Whether you’re a high-performance athlete or just started training in the gym, we’ve all heard the terms flexibility and mobility at some point. Surely in your first physical education classes at school you will possibly perform simple flexibility tests such as trying to touch the tips of your toes and compete to see who was more flexible. Maybe you’ve come into contact with the term mobility recently because it seems to be the only solution to uncomfortable squats or the impossibility of a shoulder press with full range. At first glance these two terms are often mixed and confused.
In today’s post we want to focus not only on understanding each definition by itself but also the main differences in the training of each one.
What is the mobility and flexibility?
Flexibility is the ability of a muscle or groups of muscles to passively elongate. during a movement. It focuses mainly on the muscle group with a training mainly for time, 2-5 minutes, holding the same position while the muscles relax thanks to body weight or with some type of external help and manages to reach a deep elongation.
Mobility is by definition the ability of a joint to move actively throughout the travel range. Not only is it affected by muscle structures, but mobility performance is also the sum of structural factors such as the health and movement capacity of a joint. So, mobility requires greater work of the nervous system unlike flexibility, more focused simply on muscle spindle.
Is flexibility training really necessary and good for athletic performance?
Research has focused primarily on this response. We could say it’s a 50-50. But overall, there are very few studies that show that flexibility is actually necessary for good overall health and to improve both technical movements and overall performance. In fact, flexibility in itself does not provide any outstanding benefit but is linked to an improvement in joint mobility or gain in strength.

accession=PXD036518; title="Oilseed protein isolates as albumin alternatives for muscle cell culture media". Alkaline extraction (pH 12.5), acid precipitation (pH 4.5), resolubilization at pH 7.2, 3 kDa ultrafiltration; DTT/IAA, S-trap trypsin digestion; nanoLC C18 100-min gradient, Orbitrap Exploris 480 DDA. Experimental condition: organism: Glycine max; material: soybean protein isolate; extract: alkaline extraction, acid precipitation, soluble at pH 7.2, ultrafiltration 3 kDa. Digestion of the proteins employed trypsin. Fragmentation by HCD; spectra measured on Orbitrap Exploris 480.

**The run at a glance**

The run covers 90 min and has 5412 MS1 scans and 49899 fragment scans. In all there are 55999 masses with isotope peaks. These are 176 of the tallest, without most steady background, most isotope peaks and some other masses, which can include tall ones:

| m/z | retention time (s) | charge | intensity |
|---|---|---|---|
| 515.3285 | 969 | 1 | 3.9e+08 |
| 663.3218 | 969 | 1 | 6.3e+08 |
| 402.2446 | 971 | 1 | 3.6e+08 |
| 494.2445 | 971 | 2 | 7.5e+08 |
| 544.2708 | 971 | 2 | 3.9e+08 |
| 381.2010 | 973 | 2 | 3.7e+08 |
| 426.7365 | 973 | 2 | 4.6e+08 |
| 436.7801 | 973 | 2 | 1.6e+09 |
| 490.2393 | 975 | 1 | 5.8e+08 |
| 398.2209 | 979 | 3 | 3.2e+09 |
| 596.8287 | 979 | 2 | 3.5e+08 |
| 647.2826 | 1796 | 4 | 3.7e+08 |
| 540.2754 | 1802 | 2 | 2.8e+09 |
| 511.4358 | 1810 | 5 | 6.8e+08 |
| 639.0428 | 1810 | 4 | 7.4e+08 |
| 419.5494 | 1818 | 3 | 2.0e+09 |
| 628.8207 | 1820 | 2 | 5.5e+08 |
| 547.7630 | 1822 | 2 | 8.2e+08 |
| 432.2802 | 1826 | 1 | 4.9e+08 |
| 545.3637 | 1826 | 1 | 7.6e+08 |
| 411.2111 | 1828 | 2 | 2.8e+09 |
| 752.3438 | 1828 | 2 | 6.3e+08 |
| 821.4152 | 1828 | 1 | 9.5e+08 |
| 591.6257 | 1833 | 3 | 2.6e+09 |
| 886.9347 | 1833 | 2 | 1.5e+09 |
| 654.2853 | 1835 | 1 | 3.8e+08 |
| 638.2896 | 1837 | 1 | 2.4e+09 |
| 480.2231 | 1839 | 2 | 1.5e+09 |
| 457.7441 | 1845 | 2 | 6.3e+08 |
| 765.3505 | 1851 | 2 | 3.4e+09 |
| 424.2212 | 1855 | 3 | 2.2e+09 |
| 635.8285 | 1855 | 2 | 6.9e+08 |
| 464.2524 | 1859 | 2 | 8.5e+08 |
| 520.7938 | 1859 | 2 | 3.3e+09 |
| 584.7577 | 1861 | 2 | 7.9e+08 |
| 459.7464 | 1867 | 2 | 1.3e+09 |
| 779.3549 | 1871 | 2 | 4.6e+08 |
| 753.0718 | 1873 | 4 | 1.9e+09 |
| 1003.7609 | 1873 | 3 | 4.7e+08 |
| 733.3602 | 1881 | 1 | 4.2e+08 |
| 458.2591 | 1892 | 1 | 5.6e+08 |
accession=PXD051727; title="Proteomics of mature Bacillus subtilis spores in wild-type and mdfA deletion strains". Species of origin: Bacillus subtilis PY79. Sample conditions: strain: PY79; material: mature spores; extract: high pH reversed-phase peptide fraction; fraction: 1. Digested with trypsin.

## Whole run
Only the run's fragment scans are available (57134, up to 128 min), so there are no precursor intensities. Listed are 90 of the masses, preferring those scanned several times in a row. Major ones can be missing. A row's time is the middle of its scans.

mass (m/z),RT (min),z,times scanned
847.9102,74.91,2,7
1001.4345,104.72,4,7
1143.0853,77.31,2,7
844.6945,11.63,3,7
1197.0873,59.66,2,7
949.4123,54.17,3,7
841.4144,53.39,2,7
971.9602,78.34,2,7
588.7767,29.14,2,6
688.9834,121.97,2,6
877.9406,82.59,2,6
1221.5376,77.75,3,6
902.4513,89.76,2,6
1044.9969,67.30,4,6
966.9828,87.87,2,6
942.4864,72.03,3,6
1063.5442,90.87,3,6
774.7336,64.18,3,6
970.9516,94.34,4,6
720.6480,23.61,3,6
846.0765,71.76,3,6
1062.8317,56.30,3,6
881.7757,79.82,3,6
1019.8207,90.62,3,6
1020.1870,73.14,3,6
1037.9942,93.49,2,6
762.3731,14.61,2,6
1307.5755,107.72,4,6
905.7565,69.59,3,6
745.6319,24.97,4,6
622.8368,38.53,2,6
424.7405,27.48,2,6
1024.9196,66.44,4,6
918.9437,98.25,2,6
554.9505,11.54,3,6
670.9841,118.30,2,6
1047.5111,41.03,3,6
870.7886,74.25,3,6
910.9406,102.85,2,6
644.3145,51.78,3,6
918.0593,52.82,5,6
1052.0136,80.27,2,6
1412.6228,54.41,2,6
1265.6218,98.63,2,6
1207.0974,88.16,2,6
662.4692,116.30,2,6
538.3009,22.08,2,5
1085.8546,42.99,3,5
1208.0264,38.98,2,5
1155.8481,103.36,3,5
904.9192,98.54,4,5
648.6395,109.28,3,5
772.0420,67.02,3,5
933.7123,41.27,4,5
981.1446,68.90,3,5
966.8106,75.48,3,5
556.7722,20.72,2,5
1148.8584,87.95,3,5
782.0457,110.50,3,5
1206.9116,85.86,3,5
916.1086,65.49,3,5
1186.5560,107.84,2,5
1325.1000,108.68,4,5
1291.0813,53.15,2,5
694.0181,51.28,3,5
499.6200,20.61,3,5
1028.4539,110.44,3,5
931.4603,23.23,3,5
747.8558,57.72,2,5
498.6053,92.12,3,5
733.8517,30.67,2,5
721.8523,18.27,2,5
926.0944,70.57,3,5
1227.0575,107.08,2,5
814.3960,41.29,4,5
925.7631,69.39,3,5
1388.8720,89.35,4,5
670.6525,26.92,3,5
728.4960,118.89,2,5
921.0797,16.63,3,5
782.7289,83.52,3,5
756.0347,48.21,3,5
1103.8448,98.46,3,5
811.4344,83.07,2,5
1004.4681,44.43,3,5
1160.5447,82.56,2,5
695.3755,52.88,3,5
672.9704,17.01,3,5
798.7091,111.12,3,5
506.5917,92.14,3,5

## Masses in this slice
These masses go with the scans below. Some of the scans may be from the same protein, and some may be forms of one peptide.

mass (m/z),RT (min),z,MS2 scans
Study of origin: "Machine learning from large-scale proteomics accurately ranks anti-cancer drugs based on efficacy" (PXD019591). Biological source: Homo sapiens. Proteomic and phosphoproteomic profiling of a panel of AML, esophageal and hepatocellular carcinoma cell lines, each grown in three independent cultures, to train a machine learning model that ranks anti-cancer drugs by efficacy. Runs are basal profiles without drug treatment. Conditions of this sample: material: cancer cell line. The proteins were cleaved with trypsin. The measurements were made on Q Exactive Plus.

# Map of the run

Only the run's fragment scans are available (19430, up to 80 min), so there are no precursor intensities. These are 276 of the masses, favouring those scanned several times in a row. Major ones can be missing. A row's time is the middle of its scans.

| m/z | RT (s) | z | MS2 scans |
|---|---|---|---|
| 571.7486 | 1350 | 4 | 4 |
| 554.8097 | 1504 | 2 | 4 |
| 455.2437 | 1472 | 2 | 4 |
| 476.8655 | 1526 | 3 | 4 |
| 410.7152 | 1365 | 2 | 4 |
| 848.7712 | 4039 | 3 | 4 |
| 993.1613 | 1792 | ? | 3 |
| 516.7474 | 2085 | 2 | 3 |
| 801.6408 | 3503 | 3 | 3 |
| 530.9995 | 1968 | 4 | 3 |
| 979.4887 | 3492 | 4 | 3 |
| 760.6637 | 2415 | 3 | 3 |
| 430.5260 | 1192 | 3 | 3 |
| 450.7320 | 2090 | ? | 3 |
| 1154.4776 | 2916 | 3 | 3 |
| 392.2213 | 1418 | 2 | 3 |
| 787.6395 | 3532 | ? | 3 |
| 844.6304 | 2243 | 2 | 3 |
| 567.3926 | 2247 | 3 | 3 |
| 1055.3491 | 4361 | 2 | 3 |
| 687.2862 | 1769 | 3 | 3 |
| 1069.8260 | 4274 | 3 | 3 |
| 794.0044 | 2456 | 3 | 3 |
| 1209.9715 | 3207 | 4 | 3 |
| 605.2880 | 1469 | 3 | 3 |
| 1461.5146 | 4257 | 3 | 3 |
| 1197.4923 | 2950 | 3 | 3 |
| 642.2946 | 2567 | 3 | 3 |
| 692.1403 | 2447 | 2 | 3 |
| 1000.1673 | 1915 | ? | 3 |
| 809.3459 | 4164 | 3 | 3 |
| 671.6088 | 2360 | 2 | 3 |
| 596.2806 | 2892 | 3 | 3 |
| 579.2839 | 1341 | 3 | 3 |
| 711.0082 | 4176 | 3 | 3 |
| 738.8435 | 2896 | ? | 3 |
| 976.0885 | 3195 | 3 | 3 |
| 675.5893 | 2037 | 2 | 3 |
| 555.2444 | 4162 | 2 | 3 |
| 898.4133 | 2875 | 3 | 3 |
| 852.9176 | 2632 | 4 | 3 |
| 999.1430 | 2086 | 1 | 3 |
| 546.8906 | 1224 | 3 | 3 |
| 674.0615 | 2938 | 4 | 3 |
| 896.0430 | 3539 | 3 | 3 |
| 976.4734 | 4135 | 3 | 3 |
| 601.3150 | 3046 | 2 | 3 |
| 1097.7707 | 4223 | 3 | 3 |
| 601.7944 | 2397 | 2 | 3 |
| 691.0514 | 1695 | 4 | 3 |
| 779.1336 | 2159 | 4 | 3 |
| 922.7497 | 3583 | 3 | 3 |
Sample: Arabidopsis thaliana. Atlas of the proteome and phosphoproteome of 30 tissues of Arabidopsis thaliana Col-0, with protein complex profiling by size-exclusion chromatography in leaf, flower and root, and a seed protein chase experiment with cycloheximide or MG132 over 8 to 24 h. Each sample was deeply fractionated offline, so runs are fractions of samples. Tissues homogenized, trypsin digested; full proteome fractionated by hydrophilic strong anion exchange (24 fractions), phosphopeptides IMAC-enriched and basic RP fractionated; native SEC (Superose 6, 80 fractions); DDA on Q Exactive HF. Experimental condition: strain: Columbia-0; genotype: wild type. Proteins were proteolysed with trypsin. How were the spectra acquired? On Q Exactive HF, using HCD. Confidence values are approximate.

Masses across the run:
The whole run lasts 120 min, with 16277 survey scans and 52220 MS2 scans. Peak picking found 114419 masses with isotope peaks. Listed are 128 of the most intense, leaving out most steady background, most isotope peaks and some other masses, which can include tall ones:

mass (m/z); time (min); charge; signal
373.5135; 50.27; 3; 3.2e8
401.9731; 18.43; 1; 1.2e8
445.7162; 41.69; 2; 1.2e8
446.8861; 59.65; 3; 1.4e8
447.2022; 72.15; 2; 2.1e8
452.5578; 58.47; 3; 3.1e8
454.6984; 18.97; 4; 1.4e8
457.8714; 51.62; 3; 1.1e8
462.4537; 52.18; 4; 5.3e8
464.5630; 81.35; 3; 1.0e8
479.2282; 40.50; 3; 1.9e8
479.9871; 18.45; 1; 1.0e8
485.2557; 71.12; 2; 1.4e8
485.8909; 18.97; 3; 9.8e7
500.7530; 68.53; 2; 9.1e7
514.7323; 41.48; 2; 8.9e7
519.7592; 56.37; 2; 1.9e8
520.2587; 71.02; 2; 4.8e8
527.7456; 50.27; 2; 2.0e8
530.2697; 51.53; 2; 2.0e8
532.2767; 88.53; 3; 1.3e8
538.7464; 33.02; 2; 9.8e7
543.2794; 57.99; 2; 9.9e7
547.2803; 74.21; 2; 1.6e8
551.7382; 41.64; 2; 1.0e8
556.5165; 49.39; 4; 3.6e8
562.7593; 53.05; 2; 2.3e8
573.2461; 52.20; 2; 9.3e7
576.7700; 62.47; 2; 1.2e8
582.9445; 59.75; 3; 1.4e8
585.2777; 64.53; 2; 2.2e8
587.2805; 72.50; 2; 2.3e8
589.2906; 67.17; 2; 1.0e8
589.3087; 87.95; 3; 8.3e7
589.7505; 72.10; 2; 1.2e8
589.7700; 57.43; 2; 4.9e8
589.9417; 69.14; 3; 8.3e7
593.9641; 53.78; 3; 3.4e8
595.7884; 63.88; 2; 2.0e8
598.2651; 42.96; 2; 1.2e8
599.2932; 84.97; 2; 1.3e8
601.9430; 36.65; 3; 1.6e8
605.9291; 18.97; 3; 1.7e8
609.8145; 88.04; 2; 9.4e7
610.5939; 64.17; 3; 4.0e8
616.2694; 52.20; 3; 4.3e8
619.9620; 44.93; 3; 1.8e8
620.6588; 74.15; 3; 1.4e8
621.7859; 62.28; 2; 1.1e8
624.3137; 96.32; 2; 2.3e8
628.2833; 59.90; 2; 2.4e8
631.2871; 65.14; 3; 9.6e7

What should I do before training? Should I stretch?
It may vary depending on the goal of your session, but generally speaking we would not recommend passive stretching. For example, a lower body strength session with squats and death weight could include:
- General aerobic warm-up (5′)
- Dynamic kicks back and forth (10-12 repetitions)
- Dynamic sidekicks (10-12 repetitions)
- From sitting with your feet resting moving your knees back and forth (Windmill)
- Squats with down tempo
- Jump squats
- Spine rotation (scorpion) (5-7 repetitions)
- Arm circles with pike (10-12 repetitions each way)
Although a flexibility session may seem very productive, the results will be temporary and will contribute little or decrease the performance of the session. While including a part of the session dedicated to active mobilization may not bring many benefits at the time, but over time it will be much more beneficial and effective for the performance and overall health of the athlete.